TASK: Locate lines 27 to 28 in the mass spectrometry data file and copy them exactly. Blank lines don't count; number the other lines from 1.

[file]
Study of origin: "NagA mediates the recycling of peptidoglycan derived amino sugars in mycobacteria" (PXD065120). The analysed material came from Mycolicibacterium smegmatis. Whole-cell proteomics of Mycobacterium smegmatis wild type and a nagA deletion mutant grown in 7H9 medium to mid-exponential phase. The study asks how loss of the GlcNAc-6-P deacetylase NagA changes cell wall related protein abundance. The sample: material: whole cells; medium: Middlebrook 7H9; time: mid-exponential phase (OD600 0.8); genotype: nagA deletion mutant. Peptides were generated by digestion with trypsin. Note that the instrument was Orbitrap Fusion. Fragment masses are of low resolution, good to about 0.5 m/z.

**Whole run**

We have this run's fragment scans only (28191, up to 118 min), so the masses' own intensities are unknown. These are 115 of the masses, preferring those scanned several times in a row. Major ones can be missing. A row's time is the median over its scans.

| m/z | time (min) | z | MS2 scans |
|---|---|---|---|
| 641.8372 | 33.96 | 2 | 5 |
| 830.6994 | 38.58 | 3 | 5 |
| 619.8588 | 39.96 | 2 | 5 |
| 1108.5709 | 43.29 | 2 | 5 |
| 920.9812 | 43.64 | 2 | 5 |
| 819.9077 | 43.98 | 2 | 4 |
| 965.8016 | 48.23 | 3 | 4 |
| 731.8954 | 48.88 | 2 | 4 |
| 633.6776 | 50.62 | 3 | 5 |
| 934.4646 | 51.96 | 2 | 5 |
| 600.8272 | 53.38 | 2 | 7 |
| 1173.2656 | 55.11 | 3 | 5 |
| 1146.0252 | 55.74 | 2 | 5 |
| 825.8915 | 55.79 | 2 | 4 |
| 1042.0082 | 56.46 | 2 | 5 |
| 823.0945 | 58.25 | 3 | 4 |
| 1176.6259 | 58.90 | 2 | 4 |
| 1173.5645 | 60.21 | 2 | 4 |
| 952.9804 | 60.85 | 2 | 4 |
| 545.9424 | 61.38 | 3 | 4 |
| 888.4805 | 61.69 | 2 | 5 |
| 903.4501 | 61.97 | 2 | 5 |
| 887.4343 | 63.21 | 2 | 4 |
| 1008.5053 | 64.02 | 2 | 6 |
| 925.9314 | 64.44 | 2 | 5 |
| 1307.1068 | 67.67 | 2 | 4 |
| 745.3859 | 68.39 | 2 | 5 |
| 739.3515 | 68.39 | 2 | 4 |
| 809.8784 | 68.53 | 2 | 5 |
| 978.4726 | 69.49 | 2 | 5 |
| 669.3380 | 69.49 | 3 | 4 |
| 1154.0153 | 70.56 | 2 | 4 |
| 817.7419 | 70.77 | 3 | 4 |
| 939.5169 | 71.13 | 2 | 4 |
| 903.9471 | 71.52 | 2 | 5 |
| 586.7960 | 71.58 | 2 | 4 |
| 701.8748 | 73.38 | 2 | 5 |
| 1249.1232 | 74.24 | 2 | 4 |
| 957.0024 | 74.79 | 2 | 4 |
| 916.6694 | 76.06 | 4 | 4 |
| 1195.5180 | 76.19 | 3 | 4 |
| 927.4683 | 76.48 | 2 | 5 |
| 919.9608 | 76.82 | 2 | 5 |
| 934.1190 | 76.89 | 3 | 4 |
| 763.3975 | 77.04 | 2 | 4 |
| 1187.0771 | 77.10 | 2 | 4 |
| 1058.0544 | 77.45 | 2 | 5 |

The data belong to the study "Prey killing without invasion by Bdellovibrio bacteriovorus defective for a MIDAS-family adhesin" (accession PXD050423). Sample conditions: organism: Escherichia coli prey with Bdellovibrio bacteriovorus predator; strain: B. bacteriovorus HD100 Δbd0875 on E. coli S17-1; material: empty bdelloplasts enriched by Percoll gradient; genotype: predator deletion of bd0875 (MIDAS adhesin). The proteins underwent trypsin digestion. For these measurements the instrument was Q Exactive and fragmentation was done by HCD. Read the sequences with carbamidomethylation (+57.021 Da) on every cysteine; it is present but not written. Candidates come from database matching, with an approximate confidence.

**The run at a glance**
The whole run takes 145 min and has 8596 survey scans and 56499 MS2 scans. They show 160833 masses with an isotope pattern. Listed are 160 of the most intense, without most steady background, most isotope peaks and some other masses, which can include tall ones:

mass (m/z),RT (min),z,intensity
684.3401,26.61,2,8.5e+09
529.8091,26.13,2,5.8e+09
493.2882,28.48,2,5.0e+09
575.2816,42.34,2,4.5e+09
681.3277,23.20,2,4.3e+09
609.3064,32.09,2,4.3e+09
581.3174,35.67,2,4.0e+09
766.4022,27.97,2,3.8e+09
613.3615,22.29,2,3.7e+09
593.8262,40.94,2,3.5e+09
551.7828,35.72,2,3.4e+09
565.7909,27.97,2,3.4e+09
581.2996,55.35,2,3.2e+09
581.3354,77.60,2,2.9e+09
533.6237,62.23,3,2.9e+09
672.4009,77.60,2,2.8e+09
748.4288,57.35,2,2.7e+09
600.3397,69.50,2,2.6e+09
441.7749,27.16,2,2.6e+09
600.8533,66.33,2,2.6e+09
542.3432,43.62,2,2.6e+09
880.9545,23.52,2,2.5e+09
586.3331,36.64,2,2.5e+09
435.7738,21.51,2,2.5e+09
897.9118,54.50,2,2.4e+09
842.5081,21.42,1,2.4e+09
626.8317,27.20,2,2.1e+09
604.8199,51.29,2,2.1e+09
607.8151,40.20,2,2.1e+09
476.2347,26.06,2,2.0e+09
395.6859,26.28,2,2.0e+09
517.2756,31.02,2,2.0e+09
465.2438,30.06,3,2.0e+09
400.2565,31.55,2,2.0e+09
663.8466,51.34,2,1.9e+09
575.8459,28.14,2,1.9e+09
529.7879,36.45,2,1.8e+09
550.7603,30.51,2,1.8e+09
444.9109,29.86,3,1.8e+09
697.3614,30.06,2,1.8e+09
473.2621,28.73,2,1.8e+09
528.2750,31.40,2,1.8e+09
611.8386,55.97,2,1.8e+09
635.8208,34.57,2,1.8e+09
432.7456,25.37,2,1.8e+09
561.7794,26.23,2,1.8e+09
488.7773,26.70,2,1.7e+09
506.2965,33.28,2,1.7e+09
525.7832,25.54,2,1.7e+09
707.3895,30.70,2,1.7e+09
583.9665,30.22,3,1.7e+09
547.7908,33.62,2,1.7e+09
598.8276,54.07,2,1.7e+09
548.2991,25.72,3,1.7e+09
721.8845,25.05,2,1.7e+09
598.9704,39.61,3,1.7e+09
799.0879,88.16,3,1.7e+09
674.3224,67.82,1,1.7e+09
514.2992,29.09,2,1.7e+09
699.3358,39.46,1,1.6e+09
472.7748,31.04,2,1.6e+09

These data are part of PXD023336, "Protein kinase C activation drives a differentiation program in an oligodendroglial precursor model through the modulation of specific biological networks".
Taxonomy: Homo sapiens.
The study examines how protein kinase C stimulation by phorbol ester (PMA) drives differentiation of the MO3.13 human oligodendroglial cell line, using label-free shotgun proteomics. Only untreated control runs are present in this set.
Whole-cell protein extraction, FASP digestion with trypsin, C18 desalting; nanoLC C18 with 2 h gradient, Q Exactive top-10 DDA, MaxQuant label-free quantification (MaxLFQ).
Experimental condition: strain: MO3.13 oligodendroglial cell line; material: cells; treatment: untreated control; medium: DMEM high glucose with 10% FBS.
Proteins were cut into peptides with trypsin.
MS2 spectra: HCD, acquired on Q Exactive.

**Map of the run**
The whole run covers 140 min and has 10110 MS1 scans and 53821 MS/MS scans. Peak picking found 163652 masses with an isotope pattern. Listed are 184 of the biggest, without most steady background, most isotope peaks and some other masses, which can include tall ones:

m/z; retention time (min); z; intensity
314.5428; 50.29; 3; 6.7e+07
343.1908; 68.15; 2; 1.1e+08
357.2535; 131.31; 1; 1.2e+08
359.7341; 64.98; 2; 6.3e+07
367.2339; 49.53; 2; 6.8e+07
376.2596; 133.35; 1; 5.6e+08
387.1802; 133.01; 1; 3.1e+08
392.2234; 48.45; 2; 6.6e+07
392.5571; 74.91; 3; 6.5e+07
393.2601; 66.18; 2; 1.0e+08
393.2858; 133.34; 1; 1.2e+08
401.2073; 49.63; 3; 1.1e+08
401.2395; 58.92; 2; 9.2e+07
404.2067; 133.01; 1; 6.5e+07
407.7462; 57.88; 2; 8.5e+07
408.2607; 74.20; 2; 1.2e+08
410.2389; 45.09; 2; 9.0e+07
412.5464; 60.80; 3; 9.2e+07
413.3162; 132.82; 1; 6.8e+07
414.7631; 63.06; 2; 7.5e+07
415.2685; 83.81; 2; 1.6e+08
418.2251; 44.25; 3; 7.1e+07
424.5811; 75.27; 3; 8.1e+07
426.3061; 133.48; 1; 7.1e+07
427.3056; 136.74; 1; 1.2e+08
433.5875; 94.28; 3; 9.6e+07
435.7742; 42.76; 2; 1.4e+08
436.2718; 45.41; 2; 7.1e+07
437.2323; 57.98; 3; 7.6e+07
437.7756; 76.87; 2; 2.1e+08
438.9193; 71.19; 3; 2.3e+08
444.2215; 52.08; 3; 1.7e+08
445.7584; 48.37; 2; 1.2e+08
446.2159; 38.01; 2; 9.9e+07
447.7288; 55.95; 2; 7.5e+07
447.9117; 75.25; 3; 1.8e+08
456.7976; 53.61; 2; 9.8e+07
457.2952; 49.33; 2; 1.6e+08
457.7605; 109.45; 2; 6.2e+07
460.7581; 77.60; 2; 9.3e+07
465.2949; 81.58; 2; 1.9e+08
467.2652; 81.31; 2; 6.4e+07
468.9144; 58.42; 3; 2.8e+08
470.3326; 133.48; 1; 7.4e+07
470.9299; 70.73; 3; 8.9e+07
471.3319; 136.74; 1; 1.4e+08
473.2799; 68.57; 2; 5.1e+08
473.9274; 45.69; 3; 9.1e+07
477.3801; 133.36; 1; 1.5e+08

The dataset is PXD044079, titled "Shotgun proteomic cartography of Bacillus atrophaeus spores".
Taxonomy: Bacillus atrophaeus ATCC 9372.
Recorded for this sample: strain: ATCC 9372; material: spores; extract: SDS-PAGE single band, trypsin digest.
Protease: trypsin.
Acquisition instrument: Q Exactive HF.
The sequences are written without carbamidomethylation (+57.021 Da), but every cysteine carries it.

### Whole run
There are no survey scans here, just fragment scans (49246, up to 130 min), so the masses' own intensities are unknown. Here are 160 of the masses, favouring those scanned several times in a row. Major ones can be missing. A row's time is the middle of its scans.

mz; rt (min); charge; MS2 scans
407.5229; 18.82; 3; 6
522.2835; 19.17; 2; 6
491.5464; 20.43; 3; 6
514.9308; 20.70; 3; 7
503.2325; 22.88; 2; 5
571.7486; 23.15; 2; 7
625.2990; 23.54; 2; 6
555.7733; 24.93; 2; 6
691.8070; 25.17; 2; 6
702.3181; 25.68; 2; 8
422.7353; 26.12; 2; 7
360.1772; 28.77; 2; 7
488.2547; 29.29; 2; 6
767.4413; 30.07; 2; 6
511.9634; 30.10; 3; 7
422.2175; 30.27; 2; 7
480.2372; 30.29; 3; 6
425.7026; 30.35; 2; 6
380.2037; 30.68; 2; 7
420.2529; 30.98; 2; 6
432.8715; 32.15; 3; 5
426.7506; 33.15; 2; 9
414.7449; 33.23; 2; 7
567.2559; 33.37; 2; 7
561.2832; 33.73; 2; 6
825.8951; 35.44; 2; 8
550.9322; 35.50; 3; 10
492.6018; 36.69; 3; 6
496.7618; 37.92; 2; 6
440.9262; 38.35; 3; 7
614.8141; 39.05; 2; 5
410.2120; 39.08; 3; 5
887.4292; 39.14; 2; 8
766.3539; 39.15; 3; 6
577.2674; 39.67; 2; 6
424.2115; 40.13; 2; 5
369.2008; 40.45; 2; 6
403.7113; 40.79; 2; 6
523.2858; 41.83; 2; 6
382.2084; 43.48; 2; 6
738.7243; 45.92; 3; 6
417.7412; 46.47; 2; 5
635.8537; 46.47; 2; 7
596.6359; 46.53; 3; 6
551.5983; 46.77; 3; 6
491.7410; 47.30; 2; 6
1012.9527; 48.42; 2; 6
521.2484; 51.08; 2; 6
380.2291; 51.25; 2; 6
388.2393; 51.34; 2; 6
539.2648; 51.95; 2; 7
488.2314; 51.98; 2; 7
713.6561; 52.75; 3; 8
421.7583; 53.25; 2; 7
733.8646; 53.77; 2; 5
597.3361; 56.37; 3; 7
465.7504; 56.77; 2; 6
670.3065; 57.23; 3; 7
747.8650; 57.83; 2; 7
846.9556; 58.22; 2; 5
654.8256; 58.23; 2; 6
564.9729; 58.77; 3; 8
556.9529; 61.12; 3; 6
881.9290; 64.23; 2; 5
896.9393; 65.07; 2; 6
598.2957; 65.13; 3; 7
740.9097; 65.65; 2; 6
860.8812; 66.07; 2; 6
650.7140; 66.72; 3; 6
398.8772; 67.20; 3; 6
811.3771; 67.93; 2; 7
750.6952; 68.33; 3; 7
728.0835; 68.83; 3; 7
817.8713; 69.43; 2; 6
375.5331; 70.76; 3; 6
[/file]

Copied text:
| 903.4501 | 61.97 | 2 | 5 |
| 887.4343 | 63.21 | 2 | 4 |